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Northern Jacana
Jacana spinosa
– Family
Authors: Jenni, Donald A., and Terrence R. Mace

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Adult Northern Jacana
Figure 1. Distribution of the Northern Jacana.

The Northern Jacana is a resident in the lowlands of Mexico and Central America from Sinaloa and Tamaulipas to western Panama, where it is replaced by the Wattled Jacana (Jacana jacana). It also occurs sporadically in the U.S. on the coastal plain of Texas from south of Houston, where it formerly bred, westward to San Antonio and southward to the Mexican border. In recent years, most sightings in Texas have been of juveniles. Throughout this species’ range its preferred habitat is freshwater marshes covered with floating or floating-emergent vegetation, where these birds feed and breed. Dense stands of tall emergent aquatic plants are not typically used, except as escape cover. Jacanas may feed in wet “grassy” areas and even in dry upland grasslands if these areas have a low profile. Bright-yellow carpal spurs, bill, and frontal shields of the adults contrast sharply with the black head and neck and reddish-brown body. Greatly elongated toes allow the birds to walk on sparse floating vegetation, where they forage for insects and other aquatic prey.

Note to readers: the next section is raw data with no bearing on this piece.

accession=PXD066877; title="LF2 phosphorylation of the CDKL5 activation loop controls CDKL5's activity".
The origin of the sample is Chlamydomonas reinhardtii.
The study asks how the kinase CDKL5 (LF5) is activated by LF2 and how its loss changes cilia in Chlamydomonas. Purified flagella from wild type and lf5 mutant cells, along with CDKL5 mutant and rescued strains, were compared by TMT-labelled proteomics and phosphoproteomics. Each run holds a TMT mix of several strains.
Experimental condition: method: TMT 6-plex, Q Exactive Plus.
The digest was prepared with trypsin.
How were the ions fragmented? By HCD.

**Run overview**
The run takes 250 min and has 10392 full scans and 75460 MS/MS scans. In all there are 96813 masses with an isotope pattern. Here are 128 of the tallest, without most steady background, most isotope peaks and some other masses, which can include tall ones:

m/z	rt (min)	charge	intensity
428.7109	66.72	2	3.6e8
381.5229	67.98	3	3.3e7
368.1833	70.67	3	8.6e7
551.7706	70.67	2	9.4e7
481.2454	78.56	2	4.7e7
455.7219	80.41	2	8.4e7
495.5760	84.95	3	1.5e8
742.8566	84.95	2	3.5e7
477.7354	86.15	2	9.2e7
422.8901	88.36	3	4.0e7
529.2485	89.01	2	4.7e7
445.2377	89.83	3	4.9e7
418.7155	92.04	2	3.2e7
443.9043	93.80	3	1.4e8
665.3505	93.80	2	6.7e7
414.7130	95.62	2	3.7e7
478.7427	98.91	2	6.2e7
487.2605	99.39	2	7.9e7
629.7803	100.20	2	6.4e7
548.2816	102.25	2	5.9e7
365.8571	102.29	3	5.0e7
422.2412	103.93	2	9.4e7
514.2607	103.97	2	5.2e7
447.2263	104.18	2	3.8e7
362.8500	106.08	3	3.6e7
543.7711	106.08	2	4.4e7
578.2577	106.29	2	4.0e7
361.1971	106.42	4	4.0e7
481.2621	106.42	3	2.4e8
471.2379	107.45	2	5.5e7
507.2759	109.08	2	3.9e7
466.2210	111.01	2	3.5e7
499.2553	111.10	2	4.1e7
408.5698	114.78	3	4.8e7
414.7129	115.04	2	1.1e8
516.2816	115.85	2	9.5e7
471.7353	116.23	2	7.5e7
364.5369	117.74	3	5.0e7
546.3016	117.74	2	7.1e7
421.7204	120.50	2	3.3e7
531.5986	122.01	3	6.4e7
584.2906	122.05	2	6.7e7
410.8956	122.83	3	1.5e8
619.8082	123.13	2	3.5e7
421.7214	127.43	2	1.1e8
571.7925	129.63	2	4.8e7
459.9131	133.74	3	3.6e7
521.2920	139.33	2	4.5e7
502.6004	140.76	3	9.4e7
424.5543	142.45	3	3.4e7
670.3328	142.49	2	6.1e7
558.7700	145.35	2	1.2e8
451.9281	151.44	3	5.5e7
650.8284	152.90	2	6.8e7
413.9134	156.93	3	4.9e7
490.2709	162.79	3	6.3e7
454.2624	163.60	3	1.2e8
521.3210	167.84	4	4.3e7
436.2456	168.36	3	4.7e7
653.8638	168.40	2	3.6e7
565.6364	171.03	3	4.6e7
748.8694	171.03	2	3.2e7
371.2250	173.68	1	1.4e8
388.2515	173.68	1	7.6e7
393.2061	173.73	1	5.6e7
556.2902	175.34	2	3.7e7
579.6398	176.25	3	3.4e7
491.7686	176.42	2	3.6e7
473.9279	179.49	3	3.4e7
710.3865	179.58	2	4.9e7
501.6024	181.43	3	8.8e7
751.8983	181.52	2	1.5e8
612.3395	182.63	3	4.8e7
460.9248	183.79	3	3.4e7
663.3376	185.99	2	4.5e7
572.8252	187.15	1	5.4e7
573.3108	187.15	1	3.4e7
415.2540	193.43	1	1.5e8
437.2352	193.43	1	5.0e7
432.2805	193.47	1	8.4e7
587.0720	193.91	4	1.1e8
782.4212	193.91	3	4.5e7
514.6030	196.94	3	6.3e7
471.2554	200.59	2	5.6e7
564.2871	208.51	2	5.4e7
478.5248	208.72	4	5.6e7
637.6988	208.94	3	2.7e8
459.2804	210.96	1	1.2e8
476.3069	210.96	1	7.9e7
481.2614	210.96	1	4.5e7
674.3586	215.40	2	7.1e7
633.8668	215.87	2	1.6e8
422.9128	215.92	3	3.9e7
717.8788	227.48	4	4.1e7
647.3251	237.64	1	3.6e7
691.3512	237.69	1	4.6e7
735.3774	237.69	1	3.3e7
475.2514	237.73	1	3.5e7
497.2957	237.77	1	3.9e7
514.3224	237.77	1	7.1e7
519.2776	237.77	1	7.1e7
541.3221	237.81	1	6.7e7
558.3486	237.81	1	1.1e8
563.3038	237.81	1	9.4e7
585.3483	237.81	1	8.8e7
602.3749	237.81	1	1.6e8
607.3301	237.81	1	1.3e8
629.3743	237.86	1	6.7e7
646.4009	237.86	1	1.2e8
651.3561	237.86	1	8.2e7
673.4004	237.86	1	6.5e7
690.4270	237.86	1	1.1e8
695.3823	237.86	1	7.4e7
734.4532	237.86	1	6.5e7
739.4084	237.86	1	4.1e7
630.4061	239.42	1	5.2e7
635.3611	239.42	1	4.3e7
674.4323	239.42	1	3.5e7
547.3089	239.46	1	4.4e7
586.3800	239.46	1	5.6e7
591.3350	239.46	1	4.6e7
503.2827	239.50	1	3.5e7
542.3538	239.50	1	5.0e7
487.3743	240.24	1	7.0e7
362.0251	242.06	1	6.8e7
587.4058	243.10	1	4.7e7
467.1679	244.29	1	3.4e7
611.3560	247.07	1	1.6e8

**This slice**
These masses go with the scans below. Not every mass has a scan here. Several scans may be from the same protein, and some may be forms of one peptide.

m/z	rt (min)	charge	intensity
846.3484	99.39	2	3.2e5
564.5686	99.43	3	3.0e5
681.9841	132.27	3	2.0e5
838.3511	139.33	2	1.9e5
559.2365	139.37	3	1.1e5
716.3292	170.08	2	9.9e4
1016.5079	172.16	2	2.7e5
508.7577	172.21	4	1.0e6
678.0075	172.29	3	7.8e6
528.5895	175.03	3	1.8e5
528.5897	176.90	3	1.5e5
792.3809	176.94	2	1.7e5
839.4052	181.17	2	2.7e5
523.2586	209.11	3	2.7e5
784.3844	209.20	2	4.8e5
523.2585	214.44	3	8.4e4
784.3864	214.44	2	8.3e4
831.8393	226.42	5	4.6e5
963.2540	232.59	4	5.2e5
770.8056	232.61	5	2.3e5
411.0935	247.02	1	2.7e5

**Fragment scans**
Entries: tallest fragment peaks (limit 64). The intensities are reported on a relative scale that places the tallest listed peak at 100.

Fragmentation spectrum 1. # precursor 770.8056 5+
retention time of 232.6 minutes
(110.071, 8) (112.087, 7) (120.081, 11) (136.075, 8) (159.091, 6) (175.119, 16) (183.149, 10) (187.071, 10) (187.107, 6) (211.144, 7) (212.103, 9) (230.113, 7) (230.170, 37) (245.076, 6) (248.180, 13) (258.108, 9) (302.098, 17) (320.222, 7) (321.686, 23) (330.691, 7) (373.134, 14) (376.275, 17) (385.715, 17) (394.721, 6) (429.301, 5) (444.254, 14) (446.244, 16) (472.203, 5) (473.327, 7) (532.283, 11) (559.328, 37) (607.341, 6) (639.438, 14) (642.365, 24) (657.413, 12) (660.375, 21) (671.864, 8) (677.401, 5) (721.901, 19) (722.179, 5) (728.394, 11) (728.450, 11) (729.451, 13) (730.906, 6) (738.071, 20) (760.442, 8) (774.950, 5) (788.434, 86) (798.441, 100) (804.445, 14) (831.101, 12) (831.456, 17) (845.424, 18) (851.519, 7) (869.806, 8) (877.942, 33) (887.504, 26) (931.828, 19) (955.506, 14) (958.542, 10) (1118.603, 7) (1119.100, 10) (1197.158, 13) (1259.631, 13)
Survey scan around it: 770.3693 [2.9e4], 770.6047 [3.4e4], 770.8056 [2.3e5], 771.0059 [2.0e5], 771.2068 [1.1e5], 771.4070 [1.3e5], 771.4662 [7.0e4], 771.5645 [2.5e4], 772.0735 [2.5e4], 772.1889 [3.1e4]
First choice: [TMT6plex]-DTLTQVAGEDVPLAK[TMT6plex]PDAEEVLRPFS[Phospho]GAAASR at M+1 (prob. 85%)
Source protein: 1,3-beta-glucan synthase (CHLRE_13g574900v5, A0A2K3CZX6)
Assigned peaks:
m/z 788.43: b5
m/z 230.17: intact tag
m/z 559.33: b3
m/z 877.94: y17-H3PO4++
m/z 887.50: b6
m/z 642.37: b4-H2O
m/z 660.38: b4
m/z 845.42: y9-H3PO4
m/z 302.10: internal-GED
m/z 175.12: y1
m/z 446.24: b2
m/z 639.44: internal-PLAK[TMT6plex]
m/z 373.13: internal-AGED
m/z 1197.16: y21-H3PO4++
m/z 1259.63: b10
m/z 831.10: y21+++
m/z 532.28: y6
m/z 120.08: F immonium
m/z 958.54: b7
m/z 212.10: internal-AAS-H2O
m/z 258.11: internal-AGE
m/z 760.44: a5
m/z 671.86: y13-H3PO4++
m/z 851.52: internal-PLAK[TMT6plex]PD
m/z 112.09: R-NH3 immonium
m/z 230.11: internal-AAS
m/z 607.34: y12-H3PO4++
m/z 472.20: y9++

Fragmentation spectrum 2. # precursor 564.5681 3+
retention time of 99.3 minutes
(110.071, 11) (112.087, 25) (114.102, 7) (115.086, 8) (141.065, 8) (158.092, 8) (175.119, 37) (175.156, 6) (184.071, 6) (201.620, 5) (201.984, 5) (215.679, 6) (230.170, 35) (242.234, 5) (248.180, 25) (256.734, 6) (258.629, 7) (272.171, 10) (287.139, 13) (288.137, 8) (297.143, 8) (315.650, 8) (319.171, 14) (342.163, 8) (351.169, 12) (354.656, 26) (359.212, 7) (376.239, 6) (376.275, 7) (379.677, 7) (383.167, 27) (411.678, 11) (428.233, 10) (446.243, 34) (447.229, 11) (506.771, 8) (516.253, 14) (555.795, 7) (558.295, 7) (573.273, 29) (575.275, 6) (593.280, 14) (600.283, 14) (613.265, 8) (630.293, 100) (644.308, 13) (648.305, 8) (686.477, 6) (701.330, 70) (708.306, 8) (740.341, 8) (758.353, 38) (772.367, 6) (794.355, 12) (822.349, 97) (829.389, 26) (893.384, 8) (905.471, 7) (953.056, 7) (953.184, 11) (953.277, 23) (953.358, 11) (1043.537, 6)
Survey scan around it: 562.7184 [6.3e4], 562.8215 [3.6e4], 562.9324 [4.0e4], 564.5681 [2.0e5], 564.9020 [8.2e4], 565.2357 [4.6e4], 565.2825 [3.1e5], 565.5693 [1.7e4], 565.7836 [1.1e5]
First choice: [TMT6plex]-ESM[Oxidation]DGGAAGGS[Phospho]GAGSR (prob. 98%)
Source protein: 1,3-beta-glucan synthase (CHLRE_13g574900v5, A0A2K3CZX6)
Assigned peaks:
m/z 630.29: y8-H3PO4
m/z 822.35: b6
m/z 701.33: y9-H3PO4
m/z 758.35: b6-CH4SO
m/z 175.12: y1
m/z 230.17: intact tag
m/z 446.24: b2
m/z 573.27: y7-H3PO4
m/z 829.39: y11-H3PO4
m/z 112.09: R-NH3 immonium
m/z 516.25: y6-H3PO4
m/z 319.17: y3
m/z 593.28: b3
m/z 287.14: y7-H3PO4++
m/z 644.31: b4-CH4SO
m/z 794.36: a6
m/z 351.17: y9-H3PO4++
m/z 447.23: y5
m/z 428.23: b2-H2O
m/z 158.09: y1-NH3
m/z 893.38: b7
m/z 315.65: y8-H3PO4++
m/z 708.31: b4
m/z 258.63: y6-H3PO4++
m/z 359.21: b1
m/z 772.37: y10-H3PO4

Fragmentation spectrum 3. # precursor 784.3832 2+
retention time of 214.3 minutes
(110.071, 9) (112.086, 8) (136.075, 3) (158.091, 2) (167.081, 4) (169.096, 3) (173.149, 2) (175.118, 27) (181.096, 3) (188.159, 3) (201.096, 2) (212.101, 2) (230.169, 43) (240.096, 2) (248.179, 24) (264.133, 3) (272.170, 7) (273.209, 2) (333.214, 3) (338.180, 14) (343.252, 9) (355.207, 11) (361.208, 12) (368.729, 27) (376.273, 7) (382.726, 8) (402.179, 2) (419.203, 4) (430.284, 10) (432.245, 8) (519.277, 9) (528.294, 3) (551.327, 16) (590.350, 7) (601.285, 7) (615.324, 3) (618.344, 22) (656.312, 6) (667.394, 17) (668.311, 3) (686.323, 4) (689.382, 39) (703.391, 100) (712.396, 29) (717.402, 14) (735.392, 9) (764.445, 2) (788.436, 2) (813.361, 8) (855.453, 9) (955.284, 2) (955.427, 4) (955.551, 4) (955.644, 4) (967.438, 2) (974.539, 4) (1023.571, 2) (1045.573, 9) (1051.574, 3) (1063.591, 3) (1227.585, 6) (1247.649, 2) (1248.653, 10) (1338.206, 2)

In this species the roles of the sexes are reversed, for unknown reasons. Whether role reversal evolved before polyandry or they coevolved is unknown. Males build the nest, incubate, and raise the small, precocial young. Females rarely brood chicks. The much larger, more aggressive females may be bonded simultaneously with up to 4 males, which defend their adjacent territories against one another. Females defend their territories against other females and assist each of their males in defending their territories against both conspecific and interspecific intruders. This remarkable simultaneous polyandry occurs where habitat is rich, male territories are relatively small, and the configuration of male territories allows the females to defend more than 1 male’s territory. In less rich habitats where male territories are larger, or along narrow waterways where male territories are long, females may be unable to defend more than 1 male’s territory.

Ecology and reproductive biology of the Northern Jacana have been best studied at a small pond near Turrialba, Costa Rica, and secondarily at a small pond near Filadelfia, Costa Rica, by D. A. Jenni and several colleagues (B. J. Betts, G. Collier, T. R. Mace, and R. Morales) between 1963 and 1981 (Betts and Jenni 1991; Jenni 1974, 1979, 1983, 1996; Jenni and Betts 1978, Jenni and Collier 1972, Mace 1981). Maternal care and polyandry were well studied at a large marsh in what is now Palo Verde National Park, Costa Rica, by Stephens (1982, 1984a, 1984b, 1984c).